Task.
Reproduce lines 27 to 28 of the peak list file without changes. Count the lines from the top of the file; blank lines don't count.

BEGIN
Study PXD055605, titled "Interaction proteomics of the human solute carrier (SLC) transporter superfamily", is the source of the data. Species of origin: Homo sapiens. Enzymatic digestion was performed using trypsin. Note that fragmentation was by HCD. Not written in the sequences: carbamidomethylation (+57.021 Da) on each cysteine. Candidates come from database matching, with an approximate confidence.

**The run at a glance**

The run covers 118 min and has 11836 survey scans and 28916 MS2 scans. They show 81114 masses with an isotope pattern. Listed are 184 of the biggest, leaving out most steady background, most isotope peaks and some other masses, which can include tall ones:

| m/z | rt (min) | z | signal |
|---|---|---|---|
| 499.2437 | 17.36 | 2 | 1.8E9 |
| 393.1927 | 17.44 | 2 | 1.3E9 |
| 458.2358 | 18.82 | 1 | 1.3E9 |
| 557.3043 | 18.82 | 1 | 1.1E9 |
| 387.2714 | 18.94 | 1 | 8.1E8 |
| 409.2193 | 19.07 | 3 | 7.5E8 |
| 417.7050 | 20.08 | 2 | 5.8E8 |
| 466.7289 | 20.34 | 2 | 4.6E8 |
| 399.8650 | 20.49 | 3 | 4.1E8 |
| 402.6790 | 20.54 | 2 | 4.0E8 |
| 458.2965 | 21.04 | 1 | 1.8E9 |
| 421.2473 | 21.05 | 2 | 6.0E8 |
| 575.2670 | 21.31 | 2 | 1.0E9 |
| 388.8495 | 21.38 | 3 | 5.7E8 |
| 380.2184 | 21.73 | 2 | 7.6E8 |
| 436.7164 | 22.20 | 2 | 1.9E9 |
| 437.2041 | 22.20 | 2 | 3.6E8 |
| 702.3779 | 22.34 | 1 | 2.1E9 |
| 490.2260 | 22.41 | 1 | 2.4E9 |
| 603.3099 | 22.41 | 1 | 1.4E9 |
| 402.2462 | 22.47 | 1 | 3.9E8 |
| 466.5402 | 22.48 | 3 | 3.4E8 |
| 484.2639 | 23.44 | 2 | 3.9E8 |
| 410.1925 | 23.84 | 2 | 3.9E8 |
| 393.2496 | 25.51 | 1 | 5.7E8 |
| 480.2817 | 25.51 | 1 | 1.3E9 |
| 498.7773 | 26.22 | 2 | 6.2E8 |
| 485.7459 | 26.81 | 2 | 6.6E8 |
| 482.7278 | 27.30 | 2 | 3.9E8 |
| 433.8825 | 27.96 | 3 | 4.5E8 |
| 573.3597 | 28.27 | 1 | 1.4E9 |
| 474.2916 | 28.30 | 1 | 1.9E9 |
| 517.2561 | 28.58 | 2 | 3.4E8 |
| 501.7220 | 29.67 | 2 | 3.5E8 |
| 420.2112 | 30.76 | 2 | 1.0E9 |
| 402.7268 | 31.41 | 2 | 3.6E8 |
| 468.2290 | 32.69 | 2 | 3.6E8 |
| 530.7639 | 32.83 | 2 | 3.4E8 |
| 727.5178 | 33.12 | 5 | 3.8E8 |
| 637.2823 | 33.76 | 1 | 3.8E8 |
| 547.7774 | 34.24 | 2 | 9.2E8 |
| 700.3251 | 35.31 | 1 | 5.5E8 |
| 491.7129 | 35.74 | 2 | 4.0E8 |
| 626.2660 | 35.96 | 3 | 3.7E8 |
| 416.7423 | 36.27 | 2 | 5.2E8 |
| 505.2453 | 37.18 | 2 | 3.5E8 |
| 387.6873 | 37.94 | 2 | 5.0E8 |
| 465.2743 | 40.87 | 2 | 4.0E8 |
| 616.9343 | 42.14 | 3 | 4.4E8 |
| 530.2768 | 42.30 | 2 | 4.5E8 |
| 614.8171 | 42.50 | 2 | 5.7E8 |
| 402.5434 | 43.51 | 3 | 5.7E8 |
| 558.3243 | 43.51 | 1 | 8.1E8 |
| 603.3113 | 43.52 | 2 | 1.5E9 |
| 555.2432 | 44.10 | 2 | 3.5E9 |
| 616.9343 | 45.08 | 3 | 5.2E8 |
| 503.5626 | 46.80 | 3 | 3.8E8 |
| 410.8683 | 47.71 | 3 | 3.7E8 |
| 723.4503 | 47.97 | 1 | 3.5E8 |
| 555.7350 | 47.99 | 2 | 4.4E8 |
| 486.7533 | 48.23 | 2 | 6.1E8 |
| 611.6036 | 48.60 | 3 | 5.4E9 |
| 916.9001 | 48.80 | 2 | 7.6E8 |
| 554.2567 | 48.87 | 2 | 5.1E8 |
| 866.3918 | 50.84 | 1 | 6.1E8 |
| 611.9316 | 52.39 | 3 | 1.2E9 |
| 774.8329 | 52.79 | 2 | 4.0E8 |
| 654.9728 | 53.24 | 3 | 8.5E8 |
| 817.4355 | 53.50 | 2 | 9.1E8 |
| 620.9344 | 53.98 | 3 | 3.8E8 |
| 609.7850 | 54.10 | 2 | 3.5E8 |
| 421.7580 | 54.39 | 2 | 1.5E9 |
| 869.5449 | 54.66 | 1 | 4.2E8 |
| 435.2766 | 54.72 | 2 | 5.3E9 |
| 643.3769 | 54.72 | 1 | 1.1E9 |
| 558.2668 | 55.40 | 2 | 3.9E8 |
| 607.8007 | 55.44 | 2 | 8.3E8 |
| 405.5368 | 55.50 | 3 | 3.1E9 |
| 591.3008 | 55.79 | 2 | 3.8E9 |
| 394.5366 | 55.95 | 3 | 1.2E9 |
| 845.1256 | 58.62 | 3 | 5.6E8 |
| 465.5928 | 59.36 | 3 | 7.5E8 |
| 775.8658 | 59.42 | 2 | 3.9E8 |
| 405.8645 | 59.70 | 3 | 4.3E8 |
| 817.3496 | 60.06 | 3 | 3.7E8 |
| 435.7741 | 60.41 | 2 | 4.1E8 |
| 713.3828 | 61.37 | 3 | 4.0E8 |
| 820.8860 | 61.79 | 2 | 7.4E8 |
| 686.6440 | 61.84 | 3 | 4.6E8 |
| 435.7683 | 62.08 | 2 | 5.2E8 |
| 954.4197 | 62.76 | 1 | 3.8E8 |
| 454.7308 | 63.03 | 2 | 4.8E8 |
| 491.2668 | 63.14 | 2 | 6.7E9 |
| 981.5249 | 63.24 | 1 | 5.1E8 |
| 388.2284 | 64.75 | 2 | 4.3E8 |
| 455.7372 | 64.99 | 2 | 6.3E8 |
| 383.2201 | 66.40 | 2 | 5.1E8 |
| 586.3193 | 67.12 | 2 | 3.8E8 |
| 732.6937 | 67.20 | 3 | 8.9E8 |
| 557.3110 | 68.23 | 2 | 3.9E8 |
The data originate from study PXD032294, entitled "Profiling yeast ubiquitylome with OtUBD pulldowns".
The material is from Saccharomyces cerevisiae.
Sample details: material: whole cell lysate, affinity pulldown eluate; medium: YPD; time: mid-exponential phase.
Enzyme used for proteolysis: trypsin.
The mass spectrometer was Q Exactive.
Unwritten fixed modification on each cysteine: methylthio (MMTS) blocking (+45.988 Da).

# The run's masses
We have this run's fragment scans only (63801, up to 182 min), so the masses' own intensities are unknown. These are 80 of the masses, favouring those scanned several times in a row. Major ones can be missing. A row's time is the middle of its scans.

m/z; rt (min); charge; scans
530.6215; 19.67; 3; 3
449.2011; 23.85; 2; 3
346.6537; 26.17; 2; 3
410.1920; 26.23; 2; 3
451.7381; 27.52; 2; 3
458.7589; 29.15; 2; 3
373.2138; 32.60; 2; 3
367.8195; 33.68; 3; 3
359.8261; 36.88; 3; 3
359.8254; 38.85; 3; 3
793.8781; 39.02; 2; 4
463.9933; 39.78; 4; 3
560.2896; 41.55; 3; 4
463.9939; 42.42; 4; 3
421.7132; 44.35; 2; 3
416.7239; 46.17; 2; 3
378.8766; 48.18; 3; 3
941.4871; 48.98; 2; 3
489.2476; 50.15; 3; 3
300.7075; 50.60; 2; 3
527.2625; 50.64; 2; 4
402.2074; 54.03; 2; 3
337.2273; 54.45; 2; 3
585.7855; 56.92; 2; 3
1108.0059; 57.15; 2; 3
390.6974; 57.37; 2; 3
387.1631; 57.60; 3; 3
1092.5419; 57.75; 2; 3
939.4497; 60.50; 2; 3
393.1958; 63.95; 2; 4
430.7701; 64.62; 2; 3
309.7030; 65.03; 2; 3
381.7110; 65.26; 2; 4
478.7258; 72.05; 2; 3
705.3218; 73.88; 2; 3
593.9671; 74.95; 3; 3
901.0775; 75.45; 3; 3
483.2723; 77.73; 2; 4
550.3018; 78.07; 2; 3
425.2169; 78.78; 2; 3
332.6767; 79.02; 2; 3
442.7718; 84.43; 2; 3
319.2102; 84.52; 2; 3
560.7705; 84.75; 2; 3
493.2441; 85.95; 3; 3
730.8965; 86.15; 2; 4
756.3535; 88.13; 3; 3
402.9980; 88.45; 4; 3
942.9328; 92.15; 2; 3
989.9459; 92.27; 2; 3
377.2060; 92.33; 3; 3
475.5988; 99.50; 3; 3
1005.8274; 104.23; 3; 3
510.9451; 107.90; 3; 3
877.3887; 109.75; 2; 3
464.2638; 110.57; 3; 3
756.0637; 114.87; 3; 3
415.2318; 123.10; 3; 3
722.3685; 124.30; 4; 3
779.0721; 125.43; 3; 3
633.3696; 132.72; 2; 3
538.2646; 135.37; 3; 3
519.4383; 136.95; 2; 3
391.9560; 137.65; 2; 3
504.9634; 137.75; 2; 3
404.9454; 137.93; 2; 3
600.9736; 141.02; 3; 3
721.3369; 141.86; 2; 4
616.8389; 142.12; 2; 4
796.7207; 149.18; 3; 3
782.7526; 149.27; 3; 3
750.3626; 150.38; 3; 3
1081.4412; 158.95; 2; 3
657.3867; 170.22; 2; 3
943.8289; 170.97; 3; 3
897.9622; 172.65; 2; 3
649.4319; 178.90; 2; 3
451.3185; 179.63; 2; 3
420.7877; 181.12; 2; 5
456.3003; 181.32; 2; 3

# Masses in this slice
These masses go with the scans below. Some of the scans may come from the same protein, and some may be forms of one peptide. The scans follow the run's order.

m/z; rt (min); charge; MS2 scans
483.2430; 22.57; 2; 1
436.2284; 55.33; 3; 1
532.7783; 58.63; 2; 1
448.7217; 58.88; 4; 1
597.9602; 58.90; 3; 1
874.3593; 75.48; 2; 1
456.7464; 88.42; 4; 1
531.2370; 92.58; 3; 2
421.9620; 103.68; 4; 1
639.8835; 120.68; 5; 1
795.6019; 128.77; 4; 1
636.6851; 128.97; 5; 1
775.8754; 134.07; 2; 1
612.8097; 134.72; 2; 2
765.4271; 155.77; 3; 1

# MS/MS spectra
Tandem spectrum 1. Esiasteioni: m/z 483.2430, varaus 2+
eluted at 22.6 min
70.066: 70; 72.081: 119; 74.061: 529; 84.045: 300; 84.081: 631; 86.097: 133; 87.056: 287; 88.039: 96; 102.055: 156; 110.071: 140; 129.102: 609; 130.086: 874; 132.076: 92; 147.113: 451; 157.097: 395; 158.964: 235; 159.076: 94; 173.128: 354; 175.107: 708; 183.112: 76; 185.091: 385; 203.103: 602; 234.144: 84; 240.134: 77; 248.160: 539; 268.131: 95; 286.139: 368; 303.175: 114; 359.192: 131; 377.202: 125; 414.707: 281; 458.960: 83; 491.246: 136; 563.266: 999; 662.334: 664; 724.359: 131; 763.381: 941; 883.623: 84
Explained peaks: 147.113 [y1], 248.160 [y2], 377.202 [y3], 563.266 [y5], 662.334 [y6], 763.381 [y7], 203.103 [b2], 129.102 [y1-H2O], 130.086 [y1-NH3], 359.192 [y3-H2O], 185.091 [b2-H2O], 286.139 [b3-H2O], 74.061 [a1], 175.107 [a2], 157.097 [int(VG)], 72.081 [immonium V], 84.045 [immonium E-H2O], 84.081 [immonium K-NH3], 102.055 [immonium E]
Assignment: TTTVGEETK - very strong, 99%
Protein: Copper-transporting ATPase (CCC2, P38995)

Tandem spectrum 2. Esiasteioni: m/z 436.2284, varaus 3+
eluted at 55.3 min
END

| 466.5402 | 22.48 | 3 | 3.4E8 |
| 484.2639 | 23.44 | 2 | 3.9E8 |